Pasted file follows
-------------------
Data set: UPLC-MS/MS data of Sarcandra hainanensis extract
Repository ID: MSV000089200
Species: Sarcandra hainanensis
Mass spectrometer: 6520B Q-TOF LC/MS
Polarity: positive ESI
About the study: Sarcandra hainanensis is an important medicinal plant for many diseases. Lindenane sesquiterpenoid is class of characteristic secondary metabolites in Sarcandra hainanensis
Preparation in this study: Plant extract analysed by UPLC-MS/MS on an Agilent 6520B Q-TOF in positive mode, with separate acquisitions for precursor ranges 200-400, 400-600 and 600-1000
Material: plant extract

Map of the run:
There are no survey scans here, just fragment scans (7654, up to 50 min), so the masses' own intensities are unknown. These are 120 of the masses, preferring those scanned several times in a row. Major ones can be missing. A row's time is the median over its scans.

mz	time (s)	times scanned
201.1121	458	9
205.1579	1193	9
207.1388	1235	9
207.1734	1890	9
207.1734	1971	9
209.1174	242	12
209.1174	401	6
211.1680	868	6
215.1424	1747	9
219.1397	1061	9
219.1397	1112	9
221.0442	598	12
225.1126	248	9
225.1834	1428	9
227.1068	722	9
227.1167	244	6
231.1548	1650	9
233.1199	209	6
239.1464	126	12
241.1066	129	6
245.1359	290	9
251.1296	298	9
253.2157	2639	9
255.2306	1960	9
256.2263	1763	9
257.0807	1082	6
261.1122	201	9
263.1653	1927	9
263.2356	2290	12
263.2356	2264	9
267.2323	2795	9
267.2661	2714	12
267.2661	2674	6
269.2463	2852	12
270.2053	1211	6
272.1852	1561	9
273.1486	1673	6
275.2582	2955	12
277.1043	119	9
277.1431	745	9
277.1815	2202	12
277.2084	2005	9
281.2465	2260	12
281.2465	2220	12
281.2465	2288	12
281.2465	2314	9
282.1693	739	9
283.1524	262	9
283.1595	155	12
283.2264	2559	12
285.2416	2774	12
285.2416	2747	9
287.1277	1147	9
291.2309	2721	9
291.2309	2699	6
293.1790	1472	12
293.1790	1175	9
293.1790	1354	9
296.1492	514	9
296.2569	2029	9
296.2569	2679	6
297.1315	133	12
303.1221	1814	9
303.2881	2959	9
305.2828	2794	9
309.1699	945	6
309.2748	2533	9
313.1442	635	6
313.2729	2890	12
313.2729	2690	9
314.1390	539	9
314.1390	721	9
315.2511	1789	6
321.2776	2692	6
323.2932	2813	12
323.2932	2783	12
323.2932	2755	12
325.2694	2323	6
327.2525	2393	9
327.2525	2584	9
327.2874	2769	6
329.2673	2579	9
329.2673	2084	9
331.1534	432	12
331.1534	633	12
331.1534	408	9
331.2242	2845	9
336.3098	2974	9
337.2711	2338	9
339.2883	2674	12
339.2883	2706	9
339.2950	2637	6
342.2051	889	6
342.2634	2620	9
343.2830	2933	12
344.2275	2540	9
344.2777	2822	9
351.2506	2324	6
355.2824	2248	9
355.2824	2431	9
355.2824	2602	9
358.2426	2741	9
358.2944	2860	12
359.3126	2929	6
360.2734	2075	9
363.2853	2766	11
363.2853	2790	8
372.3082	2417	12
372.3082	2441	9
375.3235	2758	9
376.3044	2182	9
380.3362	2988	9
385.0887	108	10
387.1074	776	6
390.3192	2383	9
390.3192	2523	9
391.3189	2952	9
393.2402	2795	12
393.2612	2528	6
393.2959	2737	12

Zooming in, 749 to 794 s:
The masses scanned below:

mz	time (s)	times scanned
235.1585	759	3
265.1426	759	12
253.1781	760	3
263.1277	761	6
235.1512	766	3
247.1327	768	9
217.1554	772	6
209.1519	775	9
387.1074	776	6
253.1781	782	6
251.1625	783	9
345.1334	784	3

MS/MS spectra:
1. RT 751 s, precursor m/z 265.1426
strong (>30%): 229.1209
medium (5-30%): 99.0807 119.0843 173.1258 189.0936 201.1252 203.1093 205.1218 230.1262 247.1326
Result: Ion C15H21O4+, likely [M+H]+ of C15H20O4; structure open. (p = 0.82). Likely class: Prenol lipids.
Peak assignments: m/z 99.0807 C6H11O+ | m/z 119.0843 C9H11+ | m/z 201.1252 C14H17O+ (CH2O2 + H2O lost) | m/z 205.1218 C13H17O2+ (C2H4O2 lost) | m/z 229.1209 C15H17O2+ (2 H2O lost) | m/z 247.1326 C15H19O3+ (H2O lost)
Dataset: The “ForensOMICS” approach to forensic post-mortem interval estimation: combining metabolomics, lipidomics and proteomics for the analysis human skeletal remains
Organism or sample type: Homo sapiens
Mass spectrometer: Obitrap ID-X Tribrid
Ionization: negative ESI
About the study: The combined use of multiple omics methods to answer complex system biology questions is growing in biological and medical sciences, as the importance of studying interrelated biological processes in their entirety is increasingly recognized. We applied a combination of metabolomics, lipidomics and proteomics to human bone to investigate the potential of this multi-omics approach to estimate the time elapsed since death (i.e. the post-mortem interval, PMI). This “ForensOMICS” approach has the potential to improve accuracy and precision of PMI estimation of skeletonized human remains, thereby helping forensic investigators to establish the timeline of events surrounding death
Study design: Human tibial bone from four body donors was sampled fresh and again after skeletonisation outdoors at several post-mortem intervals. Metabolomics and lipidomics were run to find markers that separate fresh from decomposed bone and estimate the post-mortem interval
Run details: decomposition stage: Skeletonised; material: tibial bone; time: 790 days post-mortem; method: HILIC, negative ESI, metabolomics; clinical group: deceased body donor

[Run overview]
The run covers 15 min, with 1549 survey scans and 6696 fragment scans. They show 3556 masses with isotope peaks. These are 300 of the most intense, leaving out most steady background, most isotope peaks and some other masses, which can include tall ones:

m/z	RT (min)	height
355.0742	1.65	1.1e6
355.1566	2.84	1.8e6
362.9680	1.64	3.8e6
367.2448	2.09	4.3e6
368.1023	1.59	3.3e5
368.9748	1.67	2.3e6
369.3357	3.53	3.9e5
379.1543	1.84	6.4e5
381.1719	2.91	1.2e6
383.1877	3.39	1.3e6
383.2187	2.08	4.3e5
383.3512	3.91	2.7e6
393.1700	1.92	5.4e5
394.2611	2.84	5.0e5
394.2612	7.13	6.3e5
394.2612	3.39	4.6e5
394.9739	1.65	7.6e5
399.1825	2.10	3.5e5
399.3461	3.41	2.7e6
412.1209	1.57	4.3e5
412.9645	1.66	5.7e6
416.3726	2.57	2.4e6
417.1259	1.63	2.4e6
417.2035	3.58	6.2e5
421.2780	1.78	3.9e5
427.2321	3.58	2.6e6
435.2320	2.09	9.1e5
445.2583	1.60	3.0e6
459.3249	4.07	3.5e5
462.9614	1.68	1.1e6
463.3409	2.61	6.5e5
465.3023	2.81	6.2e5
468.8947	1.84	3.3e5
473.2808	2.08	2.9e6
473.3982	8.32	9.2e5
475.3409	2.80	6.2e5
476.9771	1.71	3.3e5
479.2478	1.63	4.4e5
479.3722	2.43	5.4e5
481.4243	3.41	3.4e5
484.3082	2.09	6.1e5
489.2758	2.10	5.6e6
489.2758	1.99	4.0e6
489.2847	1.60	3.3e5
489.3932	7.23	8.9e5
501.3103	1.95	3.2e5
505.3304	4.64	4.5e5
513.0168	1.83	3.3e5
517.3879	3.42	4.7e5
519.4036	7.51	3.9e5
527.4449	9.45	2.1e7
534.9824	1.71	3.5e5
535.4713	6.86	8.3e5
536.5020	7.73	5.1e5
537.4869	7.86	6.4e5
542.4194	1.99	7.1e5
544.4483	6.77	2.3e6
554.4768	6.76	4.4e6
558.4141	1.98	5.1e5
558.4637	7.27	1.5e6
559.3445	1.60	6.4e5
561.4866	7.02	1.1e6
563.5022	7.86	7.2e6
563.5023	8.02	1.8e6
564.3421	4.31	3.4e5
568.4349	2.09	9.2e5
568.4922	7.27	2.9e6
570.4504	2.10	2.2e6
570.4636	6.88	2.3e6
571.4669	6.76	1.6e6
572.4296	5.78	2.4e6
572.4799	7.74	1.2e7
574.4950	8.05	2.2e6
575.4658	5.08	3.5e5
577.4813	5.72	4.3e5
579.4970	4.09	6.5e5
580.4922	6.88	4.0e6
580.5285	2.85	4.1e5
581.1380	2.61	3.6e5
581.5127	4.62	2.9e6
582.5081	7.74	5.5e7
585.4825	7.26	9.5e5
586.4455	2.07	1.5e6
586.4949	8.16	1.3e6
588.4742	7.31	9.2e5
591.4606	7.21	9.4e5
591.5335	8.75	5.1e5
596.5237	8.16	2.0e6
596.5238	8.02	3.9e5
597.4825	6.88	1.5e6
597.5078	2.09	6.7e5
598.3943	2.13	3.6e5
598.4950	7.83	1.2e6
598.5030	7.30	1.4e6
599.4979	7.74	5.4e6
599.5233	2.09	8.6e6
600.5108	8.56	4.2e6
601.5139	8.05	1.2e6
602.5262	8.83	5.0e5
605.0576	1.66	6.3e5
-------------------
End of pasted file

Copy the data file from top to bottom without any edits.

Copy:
Data set: UPLC-MS/MS data of Sarcandra hainanensis extract
Repository ID: MSV000089200
Species: Sarcandra hainanensis
Mass spectrometer: 6520B Q-TOF LC/MS
Polarity: positive ESI
About the study: Sarcandra hainanensis is an important medicinal plant for many diseases. Lindenane sesquiterpenoid is class of characteristic secondary metabolites in Sarcandra hainanensis
Preparation in this study: Plant extract analysed by UPLC-MS/MS on an Agilent 6520B Q-TOF in positive mode, with separate acquisitions for precursor ranges 200-400, 400-600 and 600-1000
Material: plant extract

Map of the run:
There are no survey scans here, just fragment scans (7654, up to 50 min), so the masses' own intensities are unknown. These are 120 of the masses, preferring those scanned several times in a row. Major ones can be missing. A row's time is the median over its scans.

mz	time (s)	times scanned
201.1121	458	9
205.1579	1193	9
207.1388	1235	9
207.1734	1890	9
207.1734	1971	9
209.1174	242	12
209.1174	401	6
211.1680	868	6
215.1424	1747	9
219.1397	1061	9
219.1397	1112	9
221.0442	598	12
225.1126	248	9
225.1834	1428	9
227.1068	722	9
227.1167	244	6
231.1548	1650	9
233.1199	209	6
239.1464	126	12
241.1066	129	6
245.1359	290	9
251.1296	298	9
253.2157	2639	9
255.2306	1960	9
256.2263	1763	9
257.0807	1082	6
261.1122	201	9
263.1653	1927	9
263.2356	2290	12
263.2356	2264	9
267.2323	2795	9
267.2661	2714	12
267.2661	2674	6
269.2463	2852	12
270.2053	1211	6
272.1852	1561	9
273.1486	1673	6
275.2582	2955	12
277.1043	119	9
277.1431	745	9
277.1815	2202	12
277.2084	2005	9
281.2465	2260	12
281.2465	2220	12
281.2465	2288	12
281.2465	2314	9
282.1693	739	9
283.1524	262	9
283.1595	155	12
283.2264	2559	12
285.2416	2774	12
285.2416	2747	9
287.1277	1147	9
291.2309	2721	9
291.2309	2699	6
293.1790	1472	12
293.1790	1175	9
293.1790	1354	9
296.1492	514	9
296.2569	2029	9
296.2569	2679	6
297.1315	133	12
303.1221	1814	9
303.2881	2959	9
305.2828	2794	9
309.1699	945	6
309.2748	2533	9
313.1442	635	6
313.2729	2890	12
313.2729	2690	9
314.1390	539	9
314.1390	721	9
315.2511	1789	6
321.2776	2692	6
323.2932	2813	12
323.2932	2783	12
323.2932	2755	12
325.2694	2323	6
327.2525	2393	9
327.2525	2584	9
327.2874	2769	6
329.2673	2579	9
329.2673	2084	9
331.1534	432	12
331.1534	633	12
331.1534	408	9
331.2242	2845	9
336.3098	2974	9
337.2711	2338	9
339.2883	2674	12
339.2883	2706	9
339.2950	2637	6
342.2051	889	6
342.2634	2620	9
343.2830	2933	12
344.2275	2540	9
344.2777	2822	9
351.2506	2324	6
355.2824	2248	9
355.2824	2431	9
355.2824	2602	9
358.2426	2741	9
358.2944	2860	12
359.3126	2929	6
360.2734	2075	9
363.2853	2766	11
363.2853	2790	8
372.3082	2417	12
372.3082	2441	9
375.3235	2758	9
376.3044	2182	9
380.3362	2988	9
385.0887	108	10
387.1074	776	6
390.3192	2383	9
390.3192	2523	9
391.3189	2952	9
393.2402	2795	12
393.2612	2528	6
393.2959	2737	12

Zooming in, 749 to 794 s:
The masses scanned below:

mz	time (s)	times scanned
235.1585	759	3
265.1426	759	12
253.1781	760	3
263.1277	761	6
235.1512	766	3
247.1327	768	9
217.1554	772	6
209.1519	775	9
387.1074	776	6
253.1781	782	6
251.1625	783	9
345.1334	784	3

MS/MS spectra:
1. RT 751 s, precursor m/z 265.1426
strong (>30%): 229.1209
medium (5-30%): 99.0807 119.0843 173.1258 189.0936 201.1252 203.1093 205.1218 230.1262 247.1326
Result: Ion C15H21O4+, likely [M+H]+ of C15H20O4; structure open. (p = 0.82). Likely class: Prenol lipids.
Peak assignments: m/z 99.0807 C6H11O+ | m/z 119.0843 C9H11+ | m/z 201.1252 C14H17O+ (CH2O2 + H2O lost) | m/z 205.1218 C13H17O2+ (C2H4O2 lost) | m/z 229.1209 C15H17O2+ (2 H2O lost) | m/z 247.1326 C15H19O3+ (H2O lost)
Dataset: The “ForensOMICS” approach to forensic post-mortem interval estimation: combining metabolomics, lipidomics and proteomics for the analysis human skeletal remains
Organism or sample type: Homo sapiens
Mass spectrometer: Obitrap ID-X Tribrid
Ionization: negative ESI
About the study: The combined use of multiple omics methods to answer complex system biology questions is growing in biological and medical sciences, as the importance of studying interrelated biological processes in their entirety is increasingly recognized. We applied a combination of metabolomics, lipidomics and proteomics to human bone to investigate the potential of this multi-omics approach to estimate the time elapsed since death (i.e. the post-mortem interval, PMI). This “ForensOMICS” approach has the potential to improve accuracy and precision of PMI estimation of skeletonized human remains, thereby helping forensic investigators to establish the timeline of events surrounding death
Study design: Human tibial bone from four body donors was sampled fresh and again after skeletonisation outdoors at several post-mortem intervals. Metabolomics and lipidomics were run to find markers that separate fresh from decomposed bone and estimate the post-mortem interval
Run details: decomposition stage: Skeletonised; material: tibial bone; time: 790 days post-mortem; method: HILIC, negative ESI, metabolomics; clinical group: deceased body donor

[Run overview]
The run covers 15 min, with 1549 survey scans and 6696 fragment scans. They show 3556 masses with isotope peaks. These are 300 of the most intense, leaving out most steady background, most isotope peaks and some other masses, which can include tall ones:

m/z	RT (min)	height
355.0742	1.65	1.1e6
355.1566	2.84	1.8e6
362.9680	1.64	3.8e6
367.2448	2.09	4.3e6
368.1023	1.59	3.3e5
368.9748	1.67	2.3e6
369.3357	3.53	3.9e5
379.1543	1.84	6.4e5
381.1719	2.91	1.2e6
383.1877	3.39	1.3e6
383.2187	2.08	4.3e5
383.3512	3.91	2.7e6
393.1700	1.92	5.4e5
394.2611	2.84	5.0e5
394.2612	7.13	6.3e5
394.2612	3.39	4.6e5
394.9739	1.65	7.6e5
399.1825	2.10	3.5e5
399.3461	3.41	2.7e6
412.1209	1.57	4.3e5
412.9645	1.66	5.7e6
416.3726	2.57	2.4e6
417.1259	1.63	2.4e6
417.2035	3.58	6.2e5
421.2780	1.78	3.9e5
427.2321	3.58	2.6e6
435.2320	2.09	9.1e5
445.2583	1.60	3.0e6
459.3249	4.07	3.5e5
462.9614	1.68	1.1e6
463.3409	2.61	6.5e5
465.3023	2.81	6.2e5
468.8947	1.84	3.3e5
473.2808	2.08	2.9e6
473.3982	8.32	9.2e5
475.3409	2.80	6.2e5
476.9771	1.71	3.3e5
479.2478	1.63	4.4e5
479.3722	2.43	5.4e5
481.4243	3.41	3.4e5
484.3082	2.09	6.1e5
489.2758	2.10	5.6e6
489.2758	1.99	4.0e6
489.2847	1.60	3.3e5
489.3932	7.23	8.9e5
501.3103	1.95	3.2e5
505.3304	4.64	4.5e5
513.0168	1.83	3.3e5
517.3879	3.42	4.7e5
519.4036	7.51	3.9e5
527.4449	9.45	2.1e7
534.9824	1.71	3.5e5
535.4713	6.86	8.3e5
536.5020	7.73	5.1e5
537.4869	7.86	6.4e5
542.4194	1.99	7.1e5
544.4483	6.77	2.3e6
554.4768	6.76	4.4e6
558.4141	1.98	5.1e5
558.4637	7.27	1.5e6
559.3445	1.60	6.4e5
561.4866	7.02	1.1e6
563.5022	7.86	7.2e6
563.5023	8.02	1.8e6
564.3421	4.31	3.4e5
568.4349	2.09	9.2e5
568.4922	7.27	2.9e6
570.4504	2.10	2.2e6
570.4636	6.88	2.3e6
571.4669	6.76	1.6e6
572.4296	5.78	2.4e6
572.4799	7.74	1.2e7
574.4950	8.05	2.2e6
575.4658	5.08	3.5e5
577.4813	5.72	4.3e5
579.4970	4.09	6.5e5
580.4922	6.88	4.0e6
580.5285	2.85	4.1e5
581.1380	2.61	3.6e5
581.5127	4.62	2.9e6
582.5081	7.74	5.5e7
585.4825	7.26	9.5e5
586.4455	2.07	1.5e6
586.4949	8.16	1.3e6
588.4742	7.31	9.2e5
591.4606	7.21	9.4e5
591.5335	8.75	5.1e5
596.5237	8.16	2.0e6
596.5238	8.02	3.9e5
597.4825	6.88	1.5e6
597.5078	2.09	6.7e5
598.3943	2.13	3.6e5
598.4950	7.83	1.2e6
598.5030	7.30	1.4e6
599.4979	7.74	5.4e6
599.5233	2.09	8.6e6
600.5108	8.56	4.2e6
601.5139	8.05	1.2e6
602.5262	8.83	5.0e5
605.0576	1.66	6.3e5